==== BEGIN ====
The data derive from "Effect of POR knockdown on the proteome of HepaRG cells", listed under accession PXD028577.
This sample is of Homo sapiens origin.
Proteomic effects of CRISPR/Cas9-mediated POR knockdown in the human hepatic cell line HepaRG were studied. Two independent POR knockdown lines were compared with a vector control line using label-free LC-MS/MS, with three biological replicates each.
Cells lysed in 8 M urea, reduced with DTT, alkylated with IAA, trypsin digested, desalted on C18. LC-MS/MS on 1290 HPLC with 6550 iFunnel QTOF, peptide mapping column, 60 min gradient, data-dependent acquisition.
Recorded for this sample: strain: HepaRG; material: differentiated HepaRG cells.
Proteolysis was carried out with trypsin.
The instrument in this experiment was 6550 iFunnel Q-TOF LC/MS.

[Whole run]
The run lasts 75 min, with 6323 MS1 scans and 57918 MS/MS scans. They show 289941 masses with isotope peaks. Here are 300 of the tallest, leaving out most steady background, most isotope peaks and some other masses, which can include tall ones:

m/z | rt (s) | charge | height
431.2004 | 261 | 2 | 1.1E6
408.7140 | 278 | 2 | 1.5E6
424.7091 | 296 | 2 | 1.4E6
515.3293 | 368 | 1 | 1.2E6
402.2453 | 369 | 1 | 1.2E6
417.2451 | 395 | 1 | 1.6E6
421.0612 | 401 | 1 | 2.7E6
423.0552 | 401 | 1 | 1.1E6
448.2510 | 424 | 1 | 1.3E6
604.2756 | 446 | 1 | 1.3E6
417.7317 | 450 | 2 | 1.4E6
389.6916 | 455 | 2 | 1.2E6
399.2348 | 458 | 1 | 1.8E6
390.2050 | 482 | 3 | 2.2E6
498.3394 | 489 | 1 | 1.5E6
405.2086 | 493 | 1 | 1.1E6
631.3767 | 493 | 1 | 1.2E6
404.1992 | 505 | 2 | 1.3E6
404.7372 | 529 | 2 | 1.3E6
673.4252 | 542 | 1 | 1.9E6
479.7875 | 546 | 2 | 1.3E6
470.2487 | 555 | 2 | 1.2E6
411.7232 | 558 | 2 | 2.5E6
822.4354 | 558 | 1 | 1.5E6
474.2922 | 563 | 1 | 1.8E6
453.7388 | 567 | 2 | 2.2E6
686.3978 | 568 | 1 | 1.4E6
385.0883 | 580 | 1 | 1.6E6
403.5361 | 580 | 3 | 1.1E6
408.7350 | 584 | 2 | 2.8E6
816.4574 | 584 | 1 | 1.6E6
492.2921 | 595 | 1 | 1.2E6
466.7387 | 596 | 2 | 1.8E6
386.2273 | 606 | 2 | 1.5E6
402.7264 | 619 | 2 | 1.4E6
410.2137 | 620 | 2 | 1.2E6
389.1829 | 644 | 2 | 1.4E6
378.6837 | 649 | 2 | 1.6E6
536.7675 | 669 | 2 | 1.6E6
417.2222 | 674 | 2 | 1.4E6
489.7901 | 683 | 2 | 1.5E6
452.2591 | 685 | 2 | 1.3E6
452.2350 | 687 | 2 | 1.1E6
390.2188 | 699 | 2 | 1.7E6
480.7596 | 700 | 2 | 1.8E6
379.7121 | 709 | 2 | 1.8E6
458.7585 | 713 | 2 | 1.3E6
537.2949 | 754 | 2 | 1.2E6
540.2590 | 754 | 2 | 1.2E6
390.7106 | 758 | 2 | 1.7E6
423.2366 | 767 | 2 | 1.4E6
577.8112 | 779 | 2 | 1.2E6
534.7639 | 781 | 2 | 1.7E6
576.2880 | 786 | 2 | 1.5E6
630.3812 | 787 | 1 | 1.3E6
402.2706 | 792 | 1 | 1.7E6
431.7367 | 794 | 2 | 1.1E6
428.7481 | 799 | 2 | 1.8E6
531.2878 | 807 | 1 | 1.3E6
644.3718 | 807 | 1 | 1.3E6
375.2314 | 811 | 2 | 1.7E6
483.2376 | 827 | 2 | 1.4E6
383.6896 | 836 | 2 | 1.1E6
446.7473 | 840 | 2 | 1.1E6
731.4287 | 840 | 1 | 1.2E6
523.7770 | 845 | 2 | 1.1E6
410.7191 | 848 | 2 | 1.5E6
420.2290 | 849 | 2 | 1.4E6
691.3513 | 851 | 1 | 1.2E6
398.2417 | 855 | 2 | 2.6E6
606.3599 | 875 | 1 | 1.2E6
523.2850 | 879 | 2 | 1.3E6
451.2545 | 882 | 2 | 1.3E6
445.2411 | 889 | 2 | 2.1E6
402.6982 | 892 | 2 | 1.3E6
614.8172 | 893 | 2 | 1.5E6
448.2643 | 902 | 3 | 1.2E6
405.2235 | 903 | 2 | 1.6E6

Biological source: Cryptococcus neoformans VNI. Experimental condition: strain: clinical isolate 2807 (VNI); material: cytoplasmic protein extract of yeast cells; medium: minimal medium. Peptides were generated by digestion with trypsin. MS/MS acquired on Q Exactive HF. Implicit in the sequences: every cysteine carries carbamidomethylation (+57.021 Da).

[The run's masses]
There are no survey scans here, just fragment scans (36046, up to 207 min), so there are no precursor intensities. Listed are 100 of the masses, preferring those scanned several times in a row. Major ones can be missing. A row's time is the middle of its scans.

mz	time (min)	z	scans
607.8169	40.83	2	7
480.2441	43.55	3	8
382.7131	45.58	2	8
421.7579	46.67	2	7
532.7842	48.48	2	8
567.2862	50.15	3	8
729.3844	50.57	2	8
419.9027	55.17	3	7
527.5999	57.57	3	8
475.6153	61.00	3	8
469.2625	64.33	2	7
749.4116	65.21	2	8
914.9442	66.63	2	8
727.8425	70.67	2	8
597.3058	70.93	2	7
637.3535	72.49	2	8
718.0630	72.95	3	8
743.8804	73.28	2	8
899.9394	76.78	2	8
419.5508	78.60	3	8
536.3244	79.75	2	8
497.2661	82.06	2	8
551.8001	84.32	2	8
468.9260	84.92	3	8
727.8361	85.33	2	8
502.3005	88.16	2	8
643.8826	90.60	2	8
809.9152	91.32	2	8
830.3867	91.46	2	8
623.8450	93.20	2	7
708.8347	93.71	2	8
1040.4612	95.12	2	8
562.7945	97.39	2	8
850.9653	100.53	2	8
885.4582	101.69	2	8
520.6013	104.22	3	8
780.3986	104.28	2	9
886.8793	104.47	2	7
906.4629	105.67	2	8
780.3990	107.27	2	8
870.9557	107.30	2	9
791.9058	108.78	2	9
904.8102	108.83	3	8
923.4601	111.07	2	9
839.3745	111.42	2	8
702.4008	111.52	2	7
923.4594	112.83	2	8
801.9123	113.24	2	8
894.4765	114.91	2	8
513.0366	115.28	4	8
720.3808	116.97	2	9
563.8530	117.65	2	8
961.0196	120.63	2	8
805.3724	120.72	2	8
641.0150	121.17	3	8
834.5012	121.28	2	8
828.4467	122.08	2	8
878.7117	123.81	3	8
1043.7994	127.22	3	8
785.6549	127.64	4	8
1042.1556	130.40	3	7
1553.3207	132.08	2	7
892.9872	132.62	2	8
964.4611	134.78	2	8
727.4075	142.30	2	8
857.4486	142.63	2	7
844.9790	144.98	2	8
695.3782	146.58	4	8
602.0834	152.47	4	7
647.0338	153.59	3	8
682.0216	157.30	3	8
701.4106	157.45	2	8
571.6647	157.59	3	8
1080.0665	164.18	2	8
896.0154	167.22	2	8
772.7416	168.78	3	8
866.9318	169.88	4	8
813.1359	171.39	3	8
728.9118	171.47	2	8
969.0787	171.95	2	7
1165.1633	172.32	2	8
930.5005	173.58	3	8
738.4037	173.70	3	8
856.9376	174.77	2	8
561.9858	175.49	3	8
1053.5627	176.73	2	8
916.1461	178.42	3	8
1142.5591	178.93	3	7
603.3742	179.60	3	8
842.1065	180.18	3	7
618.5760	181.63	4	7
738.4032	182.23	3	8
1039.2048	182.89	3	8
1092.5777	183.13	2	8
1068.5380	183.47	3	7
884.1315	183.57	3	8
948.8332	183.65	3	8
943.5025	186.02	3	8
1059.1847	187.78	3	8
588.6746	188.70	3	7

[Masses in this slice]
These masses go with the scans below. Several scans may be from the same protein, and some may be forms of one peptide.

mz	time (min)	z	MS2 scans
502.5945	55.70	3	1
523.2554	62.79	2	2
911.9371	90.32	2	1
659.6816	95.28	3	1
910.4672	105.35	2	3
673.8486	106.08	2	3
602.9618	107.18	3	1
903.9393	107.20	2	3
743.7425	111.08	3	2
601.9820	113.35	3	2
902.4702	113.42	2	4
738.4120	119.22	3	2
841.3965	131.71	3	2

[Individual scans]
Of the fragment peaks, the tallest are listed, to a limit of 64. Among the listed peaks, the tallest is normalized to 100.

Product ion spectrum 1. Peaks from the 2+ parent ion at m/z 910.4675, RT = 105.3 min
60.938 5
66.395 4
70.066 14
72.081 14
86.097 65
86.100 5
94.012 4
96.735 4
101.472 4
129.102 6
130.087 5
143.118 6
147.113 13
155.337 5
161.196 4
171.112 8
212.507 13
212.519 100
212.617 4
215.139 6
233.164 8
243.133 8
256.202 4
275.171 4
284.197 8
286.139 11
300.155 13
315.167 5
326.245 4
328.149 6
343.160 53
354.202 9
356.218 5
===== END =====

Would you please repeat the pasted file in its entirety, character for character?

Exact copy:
The data derive from "Effect of POR knockdown on the proteome of HepaRG cells", listed under accession PXD028577.
This sample is of Homo sapiens origin.
Proteomic effects of CRISPR/Cas9-mediated POR knockdown in the human hepatic cell line HepaRG were studied. Two independent POR knockdown lines were compared with a vector control line using label-free LC-MS/MS, with three biological replicates each.
Cells lysed in 8 M urea, reduced with DTT, alkylated with IAA, trypsin digested, desalted on C18. LC-MS/MS on 1290 HPLC with 6550 iFunnel QTOF, peptide mapping column, 60 min gradient, data-dependent acquisition.
Recorded for this sample: strain: HepaRG; material: differentiated HepaRG cells.
Proteolysis was carried out with trypsin.
The instrument in this experiment was 6550 iFunnel Q-TOF LC/MS.

[Whole run]
The run lasts 75 min, with 6323 MS1 scans and 57918 MS/MS scans. They show 289941 masses with isotope peaks. Here are 300 of the tallest, leaving out most steady background, most isotope peaks and some other masses, which can include tall ones:

m/z | rt (s) | charge | height
431.2004 | 261 | 2 | 1.1E6
408.7140 | 278 | 2 | 1.5E6
424.7091 | 296 | 2 | 1.4E6
515.3293 | 368 | 1 | 1.2E6
402.2453 | 369 | 1 | 1.2E6
417.2451 | 395 | 1 | 1.6E6
421.0612 | 401 | 1 | 2.7E6
423.0552 | 401 | 1 | 1.1E6
448.2510 | 424 | 1 | 1.3E6
604.2756 | 446 | 1 | 1.3E6
417.7317 | 450 | 2 | 1.4E6
389.6916 | 455 | 2 | 1.2E6
399.2348 | 458 | 1 | 1.8E6
390.2050 | 482 | 3 | 2.2E6
498.3394 | 489 | 1 | 1.5E6
405.2086 | 493 | 1 | 1.1E6
631.3767 | 493 | 1 | 1.2E6
404.1992 | 505 | 2 | 1.3E6
404.7372 | 529 | 2 | 1.3E6
673.4252 | 542 | 1 | 1.9E6
479.7875 | 546 | 2 | 1.3E6
470.2487 | 555 | 2 | 1.2E6
411.7232 | 558 | 2 | 2.5E6
822.4354 | 558 | 1 | 1.5E6
474.2922 | 563 | 1 | 1.8E6
453.7388 | 567 | 2 | 2.2E6
686.3978 | 568 | 1 | 1.4E6
385.0883 | 580 | 1 | 1.6E6
403.5361 | 580 | 3 | 1.1E6
408.7350 | 584 | 2 | 2.8E6
816.4574 | 584 | 1 | 1.6E6
492.2921 | 595 | 1 | 1.2E6
466.7387 | 596 | 2 | 1.8E6
386.2273 | 606 | 2 | 1.5E6
402.7264 | 619 | 2 | 1.4E6
410.2137 | 620 | 2 | 1.2E6
389.1829 | 644 | 2 | 1.4E6
378.6837 | 649 | 2 | 1.6E6
536.7675 | 669 | 2 | 1.6E6
417.2222 | 674 | 2 | 1.4E6
489.7901 | 683 | 2 | 1.5E6
452.2591 | 685 | 2 | 1.3E6
452.2350 | 687 | 2 | 1.1E6
390.2188 | 699 | 2 | 1.7E6
480.7596 | 700 | 2 | 1.8E6
379.7121 | 709 | 2 | 1.8E6
458.7585 | 713 | 2 | 1.3E6
537.2949 | 754 | 2 | 1.2E6
540.2590 | 754 | 2 | 1.2E6
390.7106 | 758 | 2 | 1.7E6
423.2366 | 767 | 2 | 1.4E6
577.8112 | 779 | 2 | 1.2E6
534.7639 | 781 | 2 | 1.7E6
576.2880 | 786 | 2 | 1.5E6
630.3812 | 787 | 1 | 1.3E6
402.2706 | 792 | 1 | 1.7E6
431.7367 | 794 | 2 | 1.1E6
428.7481 | 799 | 2 | 1.8E6
531.2878 | 807 | 1 | 1.3E6
644.3718 | 807 | 1 | 1.3E6
375.2314 | 811 | 2 | 1.7E6
483.2376 | 827 | 2 | 1.4E6
383.6896 | 836 | 2 | 1.1E6
446.7473 | 840 | 2 | 1.1E6
731.4287 | 840 | 1 | 1.2E6
523.7770 | 845 | 2 | 1.1E6
410.7191 | 848 | 2 | 1.5E6
420.2290 | 849 | 2 | 1.4E6
691.3513 | 851 | 1 | 1.2E6
398.2417 | 855 | 2 | 2.6E6
606.3599 | 875 | 1 | 1.2E6
523.2850 | 879 | 2 | 1.3E6
451.2545 | 882 | 2 | 1.3E6
445.2411 | 889 | 2 | 2.1E6
402.6982 | 892 | 2 | 1.3E6
614.8172 | 893 | 2 | 1.5E6
448.2643 | 902 | 3 | 1.2E6
405.2235 | 903 | 2 | 1.6E6

Biological source: Cryptococcus neoformans VNI. Experimental condition: strain: clinical isolate 2807 (VNI); material: cytoplasmic protein extract of yeast cells; medium: minimal medium. Peptides were generated by digestion with trypsin. MS/MS acquired on Q Exactive HF. Implicit in the sequences: every cysteine carries carbamidomethylation (+57.021 Da).

[The run's masses]
There are no survey scans here, just fragment scans (36046, up to 207 min), so there are no precursor intensities. Listed are 100 of the masses, preferring those scanned several times in a row. Major ones can be missing. A row's time is the middle of its scans.

mz	time (min)	z	scans
607.8169	40.83	2	7
480.2441	43.55	3	8
382.7131	45.58	2	8
421.7579	46.67	2	7
532.7842	48.48	2	8
567.2862	50.15	3	8
729.3844	50.57	2	8
419.9027	55.17	3	7
527.5999	57.57	3	8
475.6153	61.00	3	8
469.2625	64.33	2	7
749.4116	65.21	2	8
914.9442	66.63	2	8
727.8425	70.67	2	8
597.3058	70.93	2	7
637.3535	72.49	2	8
718.0630	72.95	3	8
743.8804	73.28	2	8
899.9394	76.78	2	8
419.5508	78.60	3	8
536.3244	79.75	2	8
497.2661	82.06	2	8
551.8001	84.32	2	8
468.9260	84.92	3	8
727.8361	85.33	2	8
502.3005	88.16	2	8
643.8826	90.60	2	8
809.9152	91.32	2	8
830.3867	91.46	2	8
623.8450	93.20	2	7
708.8347	93.71	2	8
1040.4612	95.12	2	8
562.7945	97.39	2	8
850.9653	100.53	2	8
885.4582	101.69	2	8
520.6013	104.22	3	8
780.3986	104.28	2	9
886.8793	104.47	2	7
906.4629	105.67	2	8
780.3990	107.27	2	8
870.9557	107.30	2	9
791.9058	108.78	2	9
904.8102	108.83	3	8
923.4601	111.07	2	9
839.3745	111.42	2	8
702.4008	111.52	2	7
923.4594	112.83	2	8
801.9123	113.24	2	8
894.4765	114.91	2	8
513.0366	115.28	4	8
720.3808	116.97	2	9
563.8530	117.65	2	8
961.0196	120.63	2	8
805.3724	120.72	2	8
641.0150	121.17	3	8
834.5012	121.28	2	8
828.4467	122.08	2	8
878.7117	123.81	3	8
1043.7994	127.22	3	8
785.6549	127.64	4	8
1042.1556	130.40	3	7
1553.3207	132.08	2	7
892.9872	132.62	2	8
964.4611	134.78	2	8
727.4075	142.30	2	8
857.4486	142.63	2	7
844.9790	144.98	2	8
695.3782	146.58	4	8
602.0834	152.47	4	7
647.0338	153.59	3	8
682.0216	157.30	3	8
701.4106	157.45	2	8
571.6647	157.59	3	8
1080.0665	164.18	2	8
896.0154	167.22	2	8
772.7416	168.78	3	8
866.9318	169.88	4	8
813.1359	171.39	3	8
728.9118	171.47	2	8
969.0787	171.95	2	7
1165.1633	172.32	2	8
930.5005	173.58	3	8
738.4037	173.70	3	8
856.9376	174.77	2	8
561.9858	175.49	3	8
1053.5627	176.73	2	8
916.1461	178.42	3	8
1142.5591	178.93	3	7
603.3742	179.60	3	8
842.1065	180.18	3	7
618.5760	181.63	4	7
738.4032	182.23	3	8
1039.2048	182.89	3	8
1092.5777	183.13	2	8
1068.5380	183.47	3	7
884.1315	183.57	3	8
948.8332	183.65	3	8
943.5025	186.02	3	8
1059.1847	187.78	3	8
588.6746	188.70	3	7

[Masses in this slice]
These masses go with the scans below. Several scans may be from the same protein, and some may be forms of one peptide.

mz	time (min)	z	MS2 scans
502.5945	55.70	3	1
523.2554	62.79	2	2
911.9371	90.32	2	1
659.6816	95.28	3	1
910.4672	105.35	2	3
673.8486	106.08	2	3
602.9618	107.18	3	1
903.9393	107.20	2	3
743.7425	111.08	3	2
601.9820	113.35	3	2
902.4702	113.42	2	4
738.4120	119.22	3	2
841.3965	131.71	3	2

[Individual scans]
Of the fragment peaks, the tallest are listed, to a limit of 64. Among the listed peaks, the tallest is normalized to 100.

Product ion spectrum 1. Peaks from the 2+ parent ion at m/z 910.4675, RT = 105.3 min
60.938 5
66.395 4
70.066 14
72.081 14
86.097 65
86.100 5
94.012 4
96.735 4
101.472 4
129.102 6
130.087 5
143.118 6
147.113 13
155.337 5
161.196 4
171.112 8
212.507 13
212.519 100
212.617 4
215.139 6
233.164 8
243.133 8
256.202 4
275.171 4
284.197 8
286.139 11
300.155 13
315.167 5
326.245 4
328.149 6
343.160 53
354.202 9
356.218 5